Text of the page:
It is understandable why interviewers and survey organizations target cases with likely higher response propensities in order to maximize response rates. If the goal is to really reduce the potential for nonresponse bias, however, this may no longer be the correct approach. It may not also lead to the lowest variance in adjusted estimates because it can lead to high variability in nonresponse weight components.
In a new article, we propose an approach that is counter to current practice that aims to reduce the potential for nonresponse bias and reduce the variance due to nonresponse adjustments (Peytchev, Riley, Rosen, Murphy, and Lindblad, 2010). Using paradata, frame information, and survey data from a previous wave (thus highly associated with key estimates in the current data collection), we estimate response propensities for the current data collection. We randomly assigned half of the cases predicted with low response propensities to an experimental treatment - interviewers received higher compensation for completing any of these cases. With this new protocol, rather than maximizing response rates by focusing on cases that are all more likely to participate (and thus can increase the association between response propensities and survey measures that drives nonresponse bias), we place greater focus on those who are most likely to be excluded from the pool of respondents.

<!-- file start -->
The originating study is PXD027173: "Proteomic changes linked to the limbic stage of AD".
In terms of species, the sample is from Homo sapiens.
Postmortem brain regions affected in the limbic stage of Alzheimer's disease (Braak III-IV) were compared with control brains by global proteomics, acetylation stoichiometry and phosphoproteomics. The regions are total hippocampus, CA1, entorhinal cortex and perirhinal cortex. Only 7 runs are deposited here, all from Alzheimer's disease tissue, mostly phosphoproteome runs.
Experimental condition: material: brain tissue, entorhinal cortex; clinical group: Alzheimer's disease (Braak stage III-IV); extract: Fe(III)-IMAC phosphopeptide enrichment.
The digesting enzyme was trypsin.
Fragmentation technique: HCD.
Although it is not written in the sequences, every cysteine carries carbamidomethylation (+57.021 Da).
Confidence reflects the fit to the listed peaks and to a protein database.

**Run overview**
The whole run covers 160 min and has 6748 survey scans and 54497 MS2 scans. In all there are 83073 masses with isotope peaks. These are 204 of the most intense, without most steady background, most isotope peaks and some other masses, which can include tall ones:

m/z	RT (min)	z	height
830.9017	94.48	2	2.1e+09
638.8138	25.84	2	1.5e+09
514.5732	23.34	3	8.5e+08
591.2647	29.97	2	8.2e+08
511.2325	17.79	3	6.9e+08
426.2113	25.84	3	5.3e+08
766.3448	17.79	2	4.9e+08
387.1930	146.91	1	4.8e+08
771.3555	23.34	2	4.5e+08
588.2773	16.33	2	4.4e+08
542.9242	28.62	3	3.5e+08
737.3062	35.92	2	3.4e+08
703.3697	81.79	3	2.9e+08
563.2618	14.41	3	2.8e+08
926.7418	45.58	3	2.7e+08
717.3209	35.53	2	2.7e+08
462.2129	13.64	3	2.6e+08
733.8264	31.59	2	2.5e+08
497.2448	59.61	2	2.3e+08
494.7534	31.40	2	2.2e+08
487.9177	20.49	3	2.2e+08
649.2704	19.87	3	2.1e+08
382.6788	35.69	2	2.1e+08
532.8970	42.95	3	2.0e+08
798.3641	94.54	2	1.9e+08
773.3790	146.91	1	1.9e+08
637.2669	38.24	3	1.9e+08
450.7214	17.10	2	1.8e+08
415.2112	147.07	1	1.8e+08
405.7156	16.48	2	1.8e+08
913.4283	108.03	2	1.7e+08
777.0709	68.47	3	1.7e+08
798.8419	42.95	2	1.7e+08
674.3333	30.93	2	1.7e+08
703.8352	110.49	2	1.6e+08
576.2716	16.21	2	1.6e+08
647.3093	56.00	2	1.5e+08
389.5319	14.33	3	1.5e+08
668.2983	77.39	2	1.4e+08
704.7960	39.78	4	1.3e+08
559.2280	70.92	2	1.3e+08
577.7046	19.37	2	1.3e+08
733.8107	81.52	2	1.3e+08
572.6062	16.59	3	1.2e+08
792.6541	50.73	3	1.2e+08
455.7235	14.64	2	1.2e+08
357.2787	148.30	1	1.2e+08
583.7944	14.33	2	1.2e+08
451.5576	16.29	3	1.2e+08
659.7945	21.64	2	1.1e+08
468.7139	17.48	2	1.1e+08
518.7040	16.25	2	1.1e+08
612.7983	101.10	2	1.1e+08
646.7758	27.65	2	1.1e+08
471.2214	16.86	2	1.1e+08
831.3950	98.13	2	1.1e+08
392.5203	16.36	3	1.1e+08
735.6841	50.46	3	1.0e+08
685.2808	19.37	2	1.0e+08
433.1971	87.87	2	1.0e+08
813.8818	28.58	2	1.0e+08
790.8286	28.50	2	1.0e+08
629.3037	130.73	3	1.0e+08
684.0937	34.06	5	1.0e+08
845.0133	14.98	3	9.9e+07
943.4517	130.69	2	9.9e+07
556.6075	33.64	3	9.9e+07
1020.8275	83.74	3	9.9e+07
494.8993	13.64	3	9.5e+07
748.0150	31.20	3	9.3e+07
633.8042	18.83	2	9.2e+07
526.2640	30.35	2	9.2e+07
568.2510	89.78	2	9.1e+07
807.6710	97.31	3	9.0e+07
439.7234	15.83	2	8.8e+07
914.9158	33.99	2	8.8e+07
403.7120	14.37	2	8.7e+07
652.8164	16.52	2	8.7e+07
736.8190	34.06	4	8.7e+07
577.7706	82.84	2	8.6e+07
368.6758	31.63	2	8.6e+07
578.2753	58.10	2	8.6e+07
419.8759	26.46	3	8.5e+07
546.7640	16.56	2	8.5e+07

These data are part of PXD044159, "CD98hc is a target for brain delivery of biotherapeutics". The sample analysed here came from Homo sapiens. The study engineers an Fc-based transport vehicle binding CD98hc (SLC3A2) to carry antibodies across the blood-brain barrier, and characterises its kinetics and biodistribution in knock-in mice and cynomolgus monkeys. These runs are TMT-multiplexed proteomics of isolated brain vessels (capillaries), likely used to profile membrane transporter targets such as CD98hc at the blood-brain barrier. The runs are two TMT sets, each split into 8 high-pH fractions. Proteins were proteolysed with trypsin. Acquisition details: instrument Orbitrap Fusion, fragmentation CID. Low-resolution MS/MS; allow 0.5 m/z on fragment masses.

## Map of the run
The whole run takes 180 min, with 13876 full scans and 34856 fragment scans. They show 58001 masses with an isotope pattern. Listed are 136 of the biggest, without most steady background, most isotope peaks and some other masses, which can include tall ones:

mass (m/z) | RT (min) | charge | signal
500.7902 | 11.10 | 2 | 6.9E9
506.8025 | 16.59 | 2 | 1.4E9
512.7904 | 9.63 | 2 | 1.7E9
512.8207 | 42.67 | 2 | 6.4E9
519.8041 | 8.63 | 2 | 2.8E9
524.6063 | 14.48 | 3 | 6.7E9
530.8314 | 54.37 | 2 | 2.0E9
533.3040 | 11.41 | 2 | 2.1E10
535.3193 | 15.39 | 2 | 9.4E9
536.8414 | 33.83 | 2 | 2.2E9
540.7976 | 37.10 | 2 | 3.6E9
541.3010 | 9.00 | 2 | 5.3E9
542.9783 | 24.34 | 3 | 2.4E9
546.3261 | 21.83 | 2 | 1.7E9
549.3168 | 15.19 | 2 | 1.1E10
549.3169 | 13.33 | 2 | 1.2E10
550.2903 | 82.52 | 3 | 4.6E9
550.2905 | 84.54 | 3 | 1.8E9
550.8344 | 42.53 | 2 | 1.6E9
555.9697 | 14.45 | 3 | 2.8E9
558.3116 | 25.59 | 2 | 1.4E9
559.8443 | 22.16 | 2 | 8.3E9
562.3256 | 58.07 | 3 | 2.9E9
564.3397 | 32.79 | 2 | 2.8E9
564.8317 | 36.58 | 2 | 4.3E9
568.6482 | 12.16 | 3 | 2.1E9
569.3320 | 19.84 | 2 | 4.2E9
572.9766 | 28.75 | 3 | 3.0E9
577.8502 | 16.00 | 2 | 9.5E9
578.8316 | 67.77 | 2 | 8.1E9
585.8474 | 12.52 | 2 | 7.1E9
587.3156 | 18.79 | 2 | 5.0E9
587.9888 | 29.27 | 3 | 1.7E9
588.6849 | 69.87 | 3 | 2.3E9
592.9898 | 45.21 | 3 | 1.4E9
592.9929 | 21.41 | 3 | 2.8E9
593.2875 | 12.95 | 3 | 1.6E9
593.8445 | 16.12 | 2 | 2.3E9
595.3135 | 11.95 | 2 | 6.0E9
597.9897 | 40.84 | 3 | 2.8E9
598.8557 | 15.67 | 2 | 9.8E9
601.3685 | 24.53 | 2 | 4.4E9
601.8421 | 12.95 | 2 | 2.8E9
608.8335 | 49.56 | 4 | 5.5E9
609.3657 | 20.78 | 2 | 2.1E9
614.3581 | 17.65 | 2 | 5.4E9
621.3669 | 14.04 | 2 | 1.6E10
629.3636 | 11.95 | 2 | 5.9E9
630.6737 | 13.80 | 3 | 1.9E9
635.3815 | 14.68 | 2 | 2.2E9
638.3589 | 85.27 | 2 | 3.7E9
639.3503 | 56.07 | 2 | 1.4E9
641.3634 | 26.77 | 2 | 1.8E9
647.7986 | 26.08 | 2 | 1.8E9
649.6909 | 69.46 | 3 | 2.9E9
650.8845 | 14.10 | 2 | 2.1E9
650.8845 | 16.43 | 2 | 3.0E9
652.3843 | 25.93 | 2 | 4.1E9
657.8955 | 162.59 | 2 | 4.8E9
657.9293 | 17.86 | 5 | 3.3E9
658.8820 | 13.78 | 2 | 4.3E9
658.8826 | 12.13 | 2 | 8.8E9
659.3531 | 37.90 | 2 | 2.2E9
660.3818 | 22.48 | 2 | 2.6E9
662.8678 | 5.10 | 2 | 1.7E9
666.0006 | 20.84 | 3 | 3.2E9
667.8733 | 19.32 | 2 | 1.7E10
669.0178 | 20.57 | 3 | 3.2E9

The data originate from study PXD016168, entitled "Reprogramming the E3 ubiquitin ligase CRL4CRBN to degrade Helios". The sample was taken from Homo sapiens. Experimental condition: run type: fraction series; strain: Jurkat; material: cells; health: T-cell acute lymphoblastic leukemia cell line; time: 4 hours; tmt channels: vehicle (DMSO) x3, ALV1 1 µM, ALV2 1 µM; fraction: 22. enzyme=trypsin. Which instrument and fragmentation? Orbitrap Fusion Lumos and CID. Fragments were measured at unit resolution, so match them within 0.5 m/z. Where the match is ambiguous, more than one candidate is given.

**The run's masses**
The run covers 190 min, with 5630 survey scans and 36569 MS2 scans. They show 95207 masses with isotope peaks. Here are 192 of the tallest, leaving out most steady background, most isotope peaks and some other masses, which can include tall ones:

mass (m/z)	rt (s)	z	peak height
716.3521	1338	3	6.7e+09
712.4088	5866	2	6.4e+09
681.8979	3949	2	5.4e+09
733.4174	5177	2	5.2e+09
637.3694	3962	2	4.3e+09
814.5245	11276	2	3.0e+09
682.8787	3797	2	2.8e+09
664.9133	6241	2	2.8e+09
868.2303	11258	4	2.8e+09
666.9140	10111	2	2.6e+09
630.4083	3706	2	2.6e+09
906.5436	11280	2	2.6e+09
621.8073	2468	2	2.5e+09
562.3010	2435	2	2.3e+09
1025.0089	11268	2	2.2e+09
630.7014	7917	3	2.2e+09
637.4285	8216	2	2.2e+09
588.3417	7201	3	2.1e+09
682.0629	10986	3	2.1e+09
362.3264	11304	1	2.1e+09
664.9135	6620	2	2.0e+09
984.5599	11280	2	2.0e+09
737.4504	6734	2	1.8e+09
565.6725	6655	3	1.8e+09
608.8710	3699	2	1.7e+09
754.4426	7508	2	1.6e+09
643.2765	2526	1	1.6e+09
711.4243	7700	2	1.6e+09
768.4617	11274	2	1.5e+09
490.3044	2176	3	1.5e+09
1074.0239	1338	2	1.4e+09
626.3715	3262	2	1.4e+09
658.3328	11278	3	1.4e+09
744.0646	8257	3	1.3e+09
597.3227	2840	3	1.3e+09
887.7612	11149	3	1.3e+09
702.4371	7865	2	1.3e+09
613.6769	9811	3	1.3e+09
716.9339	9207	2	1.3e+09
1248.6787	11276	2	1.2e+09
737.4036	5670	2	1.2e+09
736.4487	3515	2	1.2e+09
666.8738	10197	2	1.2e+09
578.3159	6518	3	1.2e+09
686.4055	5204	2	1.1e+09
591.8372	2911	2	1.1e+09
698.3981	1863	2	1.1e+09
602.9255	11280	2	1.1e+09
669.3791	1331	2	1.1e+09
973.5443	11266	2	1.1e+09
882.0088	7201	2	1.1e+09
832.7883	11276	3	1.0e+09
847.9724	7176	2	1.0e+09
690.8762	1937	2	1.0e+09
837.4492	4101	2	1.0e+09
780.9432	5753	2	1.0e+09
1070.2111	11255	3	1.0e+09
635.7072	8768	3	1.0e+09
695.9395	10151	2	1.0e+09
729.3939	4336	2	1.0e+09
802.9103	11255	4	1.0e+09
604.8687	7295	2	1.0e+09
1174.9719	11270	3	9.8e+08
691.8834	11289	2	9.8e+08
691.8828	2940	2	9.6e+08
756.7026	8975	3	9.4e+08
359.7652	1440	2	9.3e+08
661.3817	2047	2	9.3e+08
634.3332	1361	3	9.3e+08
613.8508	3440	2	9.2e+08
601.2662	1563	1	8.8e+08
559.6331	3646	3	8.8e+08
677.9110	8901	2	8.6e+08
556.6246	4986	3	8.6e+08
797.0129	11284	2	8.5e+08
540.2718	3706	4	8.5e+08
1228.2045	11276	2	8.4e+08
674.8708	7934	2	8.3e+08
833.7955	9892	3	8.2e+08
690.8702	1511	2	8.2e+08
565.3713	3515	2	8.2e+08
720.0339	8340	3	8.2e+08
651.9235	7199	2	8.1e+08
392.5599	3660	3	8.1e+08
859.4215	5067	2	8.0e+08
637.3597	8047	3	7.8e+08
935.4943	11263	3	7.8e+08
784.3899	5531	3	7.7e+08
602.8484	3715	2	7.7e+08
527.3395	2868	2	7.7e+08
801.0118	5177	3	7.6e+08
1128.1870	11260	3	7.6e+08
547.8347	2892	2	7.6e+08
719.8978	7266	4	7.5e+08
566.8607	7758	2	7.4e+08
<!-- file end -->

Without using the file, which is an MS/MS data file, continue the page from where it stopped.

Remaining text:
There are two theoretical benefits of this approach. If the intervention is successful, nonresponse bias can be reduced by reducing the association between response propensities and survey measures. Second, by reducing the variability in response propensities, the variance of survey estimates can also be reduced.
In out two-step approach, we found that the prediction of likelihood of participation was fairly successful. The interviewer incentive, however, was not effective in increasing participation. We provide several post-hoc explanations, a likely one of which is the overall response rate in this wave - over 90%. This left little if any room for improvement.
Since writing this article, we have further developed the criteria for prioritizing cases in order to more effectively reduce nonresponse bias and hope to report on experiments in the future. I hope that more surveys move away from the single key objective of maximizing response rates for a given budget to facilitate progress on improving survey estimates through data collection.